From the above lists, we see that Koivu and Parise were the top dogs last year. When we look at usage charts in a future post, we’ll see that they are heavily deployed in the offensive zone, which enables them to put up some pretty gaudy Corsi stats. It’s very encouraging to see young players like Niederreiter and Coyle on the list as well, but the negative numbers show up in a hurry, and they get downright ugly when we get down to the third- and fourth-liners like Brodziak, Veilleux, and Heatley. Can we talk about Dany Heatley for a second? Setting aside the $7.5M AAV contract, he played 76 games at -11 and change Corsi per 60 minutes. Talk about addition by subtraction…the team will hopefully take a step forward with younger, faster players in his stead. Heatley is the Ducks’ problem now, and knowing his underlying numbers, I cringe when I read articles like this one that wonders if Heater will get a spot next to Getzlaf and Perry on their top line. He was relegated to fourth-line duty at times last year, and I think he might have even been scratched a time or two down the stretch.  He just doesn’t have it anymore, and to be frank, he pulls down the possession numbers of his teammates. I don’t want to spill many more pixels on the guy, but suffice to say I think the Wild will be a lot better this year without him. Younger, faster, and hopefully a better possession team.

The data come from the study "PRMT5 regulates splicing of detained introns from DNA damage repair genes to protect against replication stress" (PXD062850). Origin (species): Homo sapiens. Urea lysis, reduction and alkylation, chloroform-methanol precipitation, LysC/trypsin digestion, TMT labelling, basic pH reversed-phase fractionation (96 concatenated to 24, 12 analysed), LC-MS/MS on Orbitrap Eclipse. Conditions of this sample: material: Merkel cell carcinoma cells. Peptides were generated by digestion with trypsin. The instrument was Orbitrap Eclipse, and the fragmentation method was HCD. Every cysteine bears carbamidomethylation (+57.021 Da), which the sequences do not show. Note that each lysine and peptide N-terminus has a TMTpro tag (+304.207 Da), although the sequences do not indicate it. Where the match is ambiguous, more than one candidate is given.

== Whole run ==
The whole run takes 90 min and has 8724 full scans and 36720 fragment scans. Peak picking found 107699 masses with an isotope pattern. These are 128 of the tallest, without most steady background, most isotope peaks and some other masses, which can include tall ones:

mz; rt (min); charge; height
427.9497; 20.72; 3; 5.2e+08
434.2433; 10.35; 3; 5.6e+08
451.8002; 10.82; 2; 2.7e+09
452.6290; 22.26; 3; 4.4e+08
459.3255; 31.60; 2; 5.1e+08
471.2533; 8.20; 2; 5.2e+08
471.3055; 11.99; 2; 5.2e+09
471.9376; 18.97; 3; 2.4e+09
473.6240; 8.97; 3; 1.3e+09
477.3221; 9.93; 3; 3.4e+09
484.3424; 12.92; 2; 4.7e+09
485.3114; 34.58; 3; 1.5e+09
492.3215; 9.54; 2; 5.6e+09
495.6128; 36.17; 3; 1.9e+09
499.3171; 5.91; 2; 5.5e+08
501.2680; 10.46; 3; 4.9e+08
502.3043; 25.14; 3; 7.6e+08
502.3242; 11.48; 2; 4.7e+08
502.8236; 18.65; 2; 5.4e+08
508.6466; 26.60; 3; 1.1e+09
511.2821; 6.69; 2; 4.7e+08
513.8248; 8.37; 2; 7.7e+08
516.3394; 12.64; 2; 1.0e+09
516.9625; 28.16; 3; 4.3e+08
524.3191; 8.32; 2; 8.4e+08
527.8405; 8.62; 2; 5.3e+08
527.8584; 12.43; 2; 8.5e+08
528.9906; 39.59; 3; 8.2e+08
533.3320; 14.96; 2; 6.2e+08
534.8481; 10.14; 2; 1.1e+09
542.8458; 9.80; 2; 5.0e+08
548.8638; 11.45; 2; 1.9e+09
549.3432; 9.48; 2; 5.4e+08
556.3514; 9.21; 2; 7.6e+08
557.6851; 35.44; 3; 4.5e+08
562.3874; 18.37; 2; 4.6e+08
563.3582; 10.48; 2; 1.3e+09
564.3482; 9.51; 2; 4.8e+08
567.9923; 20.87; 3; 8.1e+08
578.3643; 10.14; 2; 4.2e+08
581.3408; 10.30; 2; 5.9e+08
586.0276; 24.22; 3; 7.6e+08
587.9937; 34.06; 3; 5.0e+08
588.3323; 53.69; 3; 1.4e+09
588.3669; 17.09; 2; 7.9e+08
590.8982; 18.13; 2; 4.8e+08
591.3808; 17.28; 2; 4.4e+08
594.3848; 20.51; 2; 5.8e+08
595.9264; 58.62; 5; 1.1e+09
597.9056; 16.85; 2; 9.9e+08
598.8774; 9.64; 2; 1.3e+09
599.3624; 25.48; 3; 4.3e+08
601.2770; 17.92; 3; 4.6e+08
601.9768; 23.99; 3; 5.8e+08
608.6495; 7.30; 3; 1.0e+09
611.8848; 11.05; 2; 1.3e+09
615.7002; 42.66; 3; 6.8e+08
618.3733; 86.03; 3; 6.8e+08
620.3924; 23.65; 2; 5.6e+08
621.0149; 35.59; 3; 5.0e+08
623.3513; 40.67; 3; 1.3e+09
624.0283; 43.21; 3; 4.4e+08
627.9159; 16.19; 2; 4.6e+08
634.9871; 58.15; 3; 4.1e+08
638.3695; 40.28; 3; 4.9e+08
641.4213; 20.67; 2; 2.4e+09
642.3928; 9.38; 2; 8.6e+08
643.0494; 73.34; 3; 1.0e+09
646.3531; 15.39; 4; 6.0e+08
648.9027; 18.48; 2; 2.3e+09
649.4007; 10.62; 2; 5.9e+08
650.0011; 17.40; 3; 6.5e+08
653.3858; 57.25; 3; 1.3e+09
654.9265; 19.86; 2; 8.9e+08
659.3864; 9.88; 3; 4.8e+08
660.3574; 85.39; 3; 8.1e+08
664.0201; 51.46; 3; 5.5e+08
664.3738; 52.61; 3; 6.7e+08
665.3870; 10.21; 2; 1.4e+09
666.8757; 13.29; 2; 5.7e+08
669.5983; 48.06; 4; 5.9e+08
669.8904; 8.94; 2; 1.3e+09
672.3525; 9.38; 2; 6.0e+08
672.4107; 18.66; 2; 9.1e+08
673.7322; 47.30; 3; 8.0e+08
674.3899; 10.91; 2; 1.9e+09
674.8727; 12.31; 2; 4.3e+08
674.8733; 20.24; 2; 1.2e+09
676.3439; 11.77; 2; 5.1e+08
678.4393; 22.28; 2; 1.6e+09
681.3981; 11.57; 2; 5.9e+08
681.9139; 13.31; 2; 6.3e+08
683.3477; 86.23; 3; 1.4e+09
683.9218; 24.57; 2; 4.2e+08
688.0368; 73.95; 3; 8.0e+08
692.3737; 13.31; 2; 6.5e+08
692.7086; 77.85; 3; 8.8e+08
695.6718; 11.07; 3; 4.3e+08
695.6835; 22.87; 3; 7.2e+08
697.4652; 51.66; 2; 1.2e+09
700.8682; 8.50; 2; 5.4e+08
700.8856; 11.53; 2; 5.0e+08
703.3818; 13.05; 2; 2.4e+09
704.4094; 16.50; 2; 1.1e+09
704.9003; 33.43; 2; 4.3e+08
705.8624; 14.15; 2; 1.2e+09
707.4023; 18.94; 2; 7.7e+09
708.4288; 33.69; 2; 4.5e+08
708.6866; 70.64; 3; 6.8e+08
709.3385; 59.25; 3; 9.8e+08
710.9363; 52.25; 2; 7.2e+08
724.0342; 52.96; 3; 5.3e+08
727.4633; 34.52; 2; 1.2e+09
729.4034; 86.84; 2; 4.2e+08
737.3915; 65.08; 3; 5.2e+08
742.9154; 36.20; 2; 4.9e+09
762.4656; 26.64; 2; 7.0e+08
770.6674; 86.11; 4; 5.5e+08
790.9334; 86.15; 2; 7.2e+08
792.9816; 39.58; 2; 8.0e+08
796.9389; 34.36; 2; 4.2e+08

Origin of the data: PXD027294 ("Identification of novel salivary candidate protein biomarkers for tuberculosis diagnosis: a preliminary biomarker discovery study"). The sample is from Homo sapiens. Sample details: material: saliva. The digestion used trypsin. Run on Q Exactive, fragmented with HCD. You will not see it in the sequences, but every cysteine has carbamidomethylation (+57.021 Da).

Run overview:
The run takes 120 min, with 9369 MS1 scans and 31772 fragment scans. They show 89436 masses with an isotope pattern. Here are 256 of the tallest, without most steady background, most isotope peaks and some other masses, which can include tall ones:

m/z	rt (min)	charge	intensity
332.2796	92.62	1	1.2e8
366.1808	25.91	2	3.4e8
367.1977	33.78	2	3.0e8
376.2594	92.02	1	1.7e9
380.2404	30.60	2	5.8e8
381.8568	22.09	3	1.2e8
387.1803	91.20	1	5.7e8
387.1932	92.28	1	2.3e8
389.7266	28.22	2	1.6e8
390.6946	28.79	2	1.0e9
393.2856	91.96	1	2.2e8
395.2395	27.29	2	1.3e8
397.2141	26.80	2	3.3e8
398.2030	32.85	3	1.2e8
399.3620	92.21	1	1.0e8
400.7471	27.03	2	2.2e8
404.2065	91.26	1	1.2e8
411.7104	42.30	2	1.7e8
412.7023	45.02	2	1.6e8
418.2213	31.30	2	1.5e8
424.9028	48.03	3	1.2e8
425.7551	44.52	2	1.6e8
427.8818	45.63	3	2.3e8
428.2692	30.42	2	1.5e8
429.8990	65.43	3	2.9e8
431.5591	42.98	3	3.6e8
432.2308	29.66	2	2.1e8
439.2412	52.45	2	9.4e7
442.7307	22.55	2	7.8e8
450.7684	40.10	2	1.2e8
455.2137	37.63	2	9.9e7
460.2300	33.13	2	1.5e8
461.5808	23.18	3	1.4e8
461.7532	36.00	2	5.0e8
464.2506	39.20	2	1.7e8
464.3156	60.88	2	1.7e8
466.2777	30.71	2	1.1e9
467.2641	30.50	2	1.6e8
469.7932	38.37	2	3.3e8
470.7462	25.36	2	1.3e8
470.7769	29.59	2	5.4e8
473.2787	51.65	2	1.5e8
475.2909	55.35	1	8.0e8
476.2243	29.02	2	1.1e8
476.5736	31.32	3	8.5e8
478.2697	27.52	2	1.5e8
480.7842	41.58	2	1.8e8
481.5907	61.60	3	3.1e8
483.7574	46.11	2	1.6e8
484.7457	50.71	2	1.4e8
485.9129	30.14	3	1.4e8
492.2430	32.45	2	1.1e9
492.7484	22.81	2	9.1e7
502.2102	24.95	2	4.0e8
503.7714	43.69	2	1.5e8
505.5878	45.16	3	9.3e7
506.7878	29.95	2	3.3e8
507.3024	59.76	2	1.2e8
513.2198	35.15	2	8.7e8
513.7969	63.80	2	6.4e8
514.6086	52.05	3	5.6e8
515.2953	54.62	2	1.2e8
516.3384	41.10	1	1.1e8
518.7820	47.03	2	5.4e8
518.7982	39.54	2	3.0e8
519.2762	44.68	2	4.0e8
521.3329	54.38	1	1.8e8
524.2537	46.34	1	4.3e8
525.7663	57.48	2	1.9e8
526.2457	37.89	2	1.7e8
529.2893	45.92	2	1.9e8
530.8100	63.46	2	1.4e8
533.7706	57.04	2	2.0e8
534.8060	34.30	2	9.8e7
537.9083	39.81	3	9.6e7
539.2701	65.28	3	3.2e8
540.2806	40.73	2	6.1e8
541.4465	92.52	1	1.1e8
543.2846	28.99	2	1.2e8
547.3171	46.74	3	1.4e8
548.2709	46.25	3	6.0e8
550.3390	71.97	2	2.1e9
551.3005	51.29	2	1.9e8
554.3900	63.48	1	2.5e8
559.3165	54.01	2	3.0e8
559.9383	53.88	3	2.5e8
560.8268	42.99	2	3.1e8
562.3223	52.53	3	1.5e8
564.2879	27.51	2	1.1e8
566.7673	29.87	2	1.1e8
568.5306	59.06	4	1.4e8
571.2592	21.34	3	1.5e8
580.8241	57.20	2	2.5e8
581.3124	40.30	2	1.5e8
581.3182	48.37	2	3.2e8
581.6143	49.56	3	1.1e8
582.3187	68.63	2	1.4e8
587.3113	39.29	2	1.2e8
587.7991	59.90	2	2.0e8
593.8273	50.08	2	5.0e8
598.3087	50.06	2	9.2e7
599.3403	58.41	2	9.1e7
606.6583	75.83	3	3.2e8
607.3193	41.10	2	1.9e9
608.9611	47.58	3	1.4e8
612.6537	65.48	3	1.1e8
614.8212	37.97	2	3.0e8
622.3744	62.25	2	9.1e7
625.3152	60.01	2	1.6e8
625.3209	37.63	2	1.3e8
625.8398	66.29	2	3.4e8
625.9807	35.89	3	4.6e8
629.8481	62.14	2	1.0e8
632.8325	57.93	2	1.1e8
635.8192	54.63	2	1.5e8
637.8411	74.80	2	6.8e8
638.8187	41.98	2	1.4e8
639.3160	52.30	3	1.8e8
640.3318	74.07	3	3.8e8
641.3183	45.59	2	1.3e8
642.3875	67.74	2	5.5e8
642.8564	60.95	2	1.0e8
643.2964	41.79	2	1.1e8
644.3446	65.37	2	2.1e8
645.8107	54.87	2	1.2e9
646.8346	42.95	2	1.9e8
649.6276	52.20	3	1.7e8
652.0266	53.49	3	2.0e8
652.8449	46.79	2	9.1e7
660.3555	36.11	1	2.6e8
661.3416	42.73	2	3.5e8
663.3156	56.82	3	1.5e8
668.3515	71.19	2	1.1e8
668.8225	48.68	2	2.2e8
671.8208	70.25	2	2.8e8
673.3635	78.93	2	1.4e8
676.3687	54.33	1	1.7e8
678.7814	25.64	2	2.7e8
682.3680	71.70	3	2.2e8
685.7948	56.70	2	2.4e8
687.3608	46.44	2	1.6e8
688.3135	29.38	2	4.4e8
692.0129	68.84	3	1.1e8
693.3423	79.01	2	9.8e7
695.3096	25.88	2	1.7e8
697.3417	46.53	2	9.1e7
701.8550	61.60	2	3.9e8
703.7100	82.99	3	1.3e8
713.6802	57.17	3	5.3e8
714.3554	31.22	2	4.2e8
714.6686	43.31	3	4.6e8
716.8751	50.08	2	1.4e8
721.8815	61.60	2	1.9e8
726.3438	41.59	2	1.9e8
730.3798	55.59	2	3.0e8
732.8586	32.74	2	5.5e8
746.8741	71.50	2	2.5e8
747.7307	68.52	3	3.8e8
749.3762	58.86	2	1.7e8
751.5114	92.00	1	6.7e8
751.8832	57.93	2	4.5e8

I talked earlier about how looking at a single player’s Corsi is a bit abstract because it omits all the other players that were on the ice. The next thing we’re going to look at is another stat that Walken would love to talk about: WOWY!

With Or Without You (WOWY)

One way to add some context is to look at WOWY stats, or the Corsi values when two players are on the ice together compared to when they are apart. Everything is measured exactly the same way as described above, but the catch is that we can isolate the time that two guys skated together and drill into the data a little further.

Here is a nice little post I did last season that looked at Mikael Granlund’s WOWY with his most common line mates. What I found is that at the time (November 2013) Mickey was a little bit of a drag on possession, meaning other guys were consistently getting higher Corsi numbers when not playing with him compared to when they were. Granlund is certainly developing his skills to compete in the NHL, and I will re-examine that post this year to see whether and how they changed.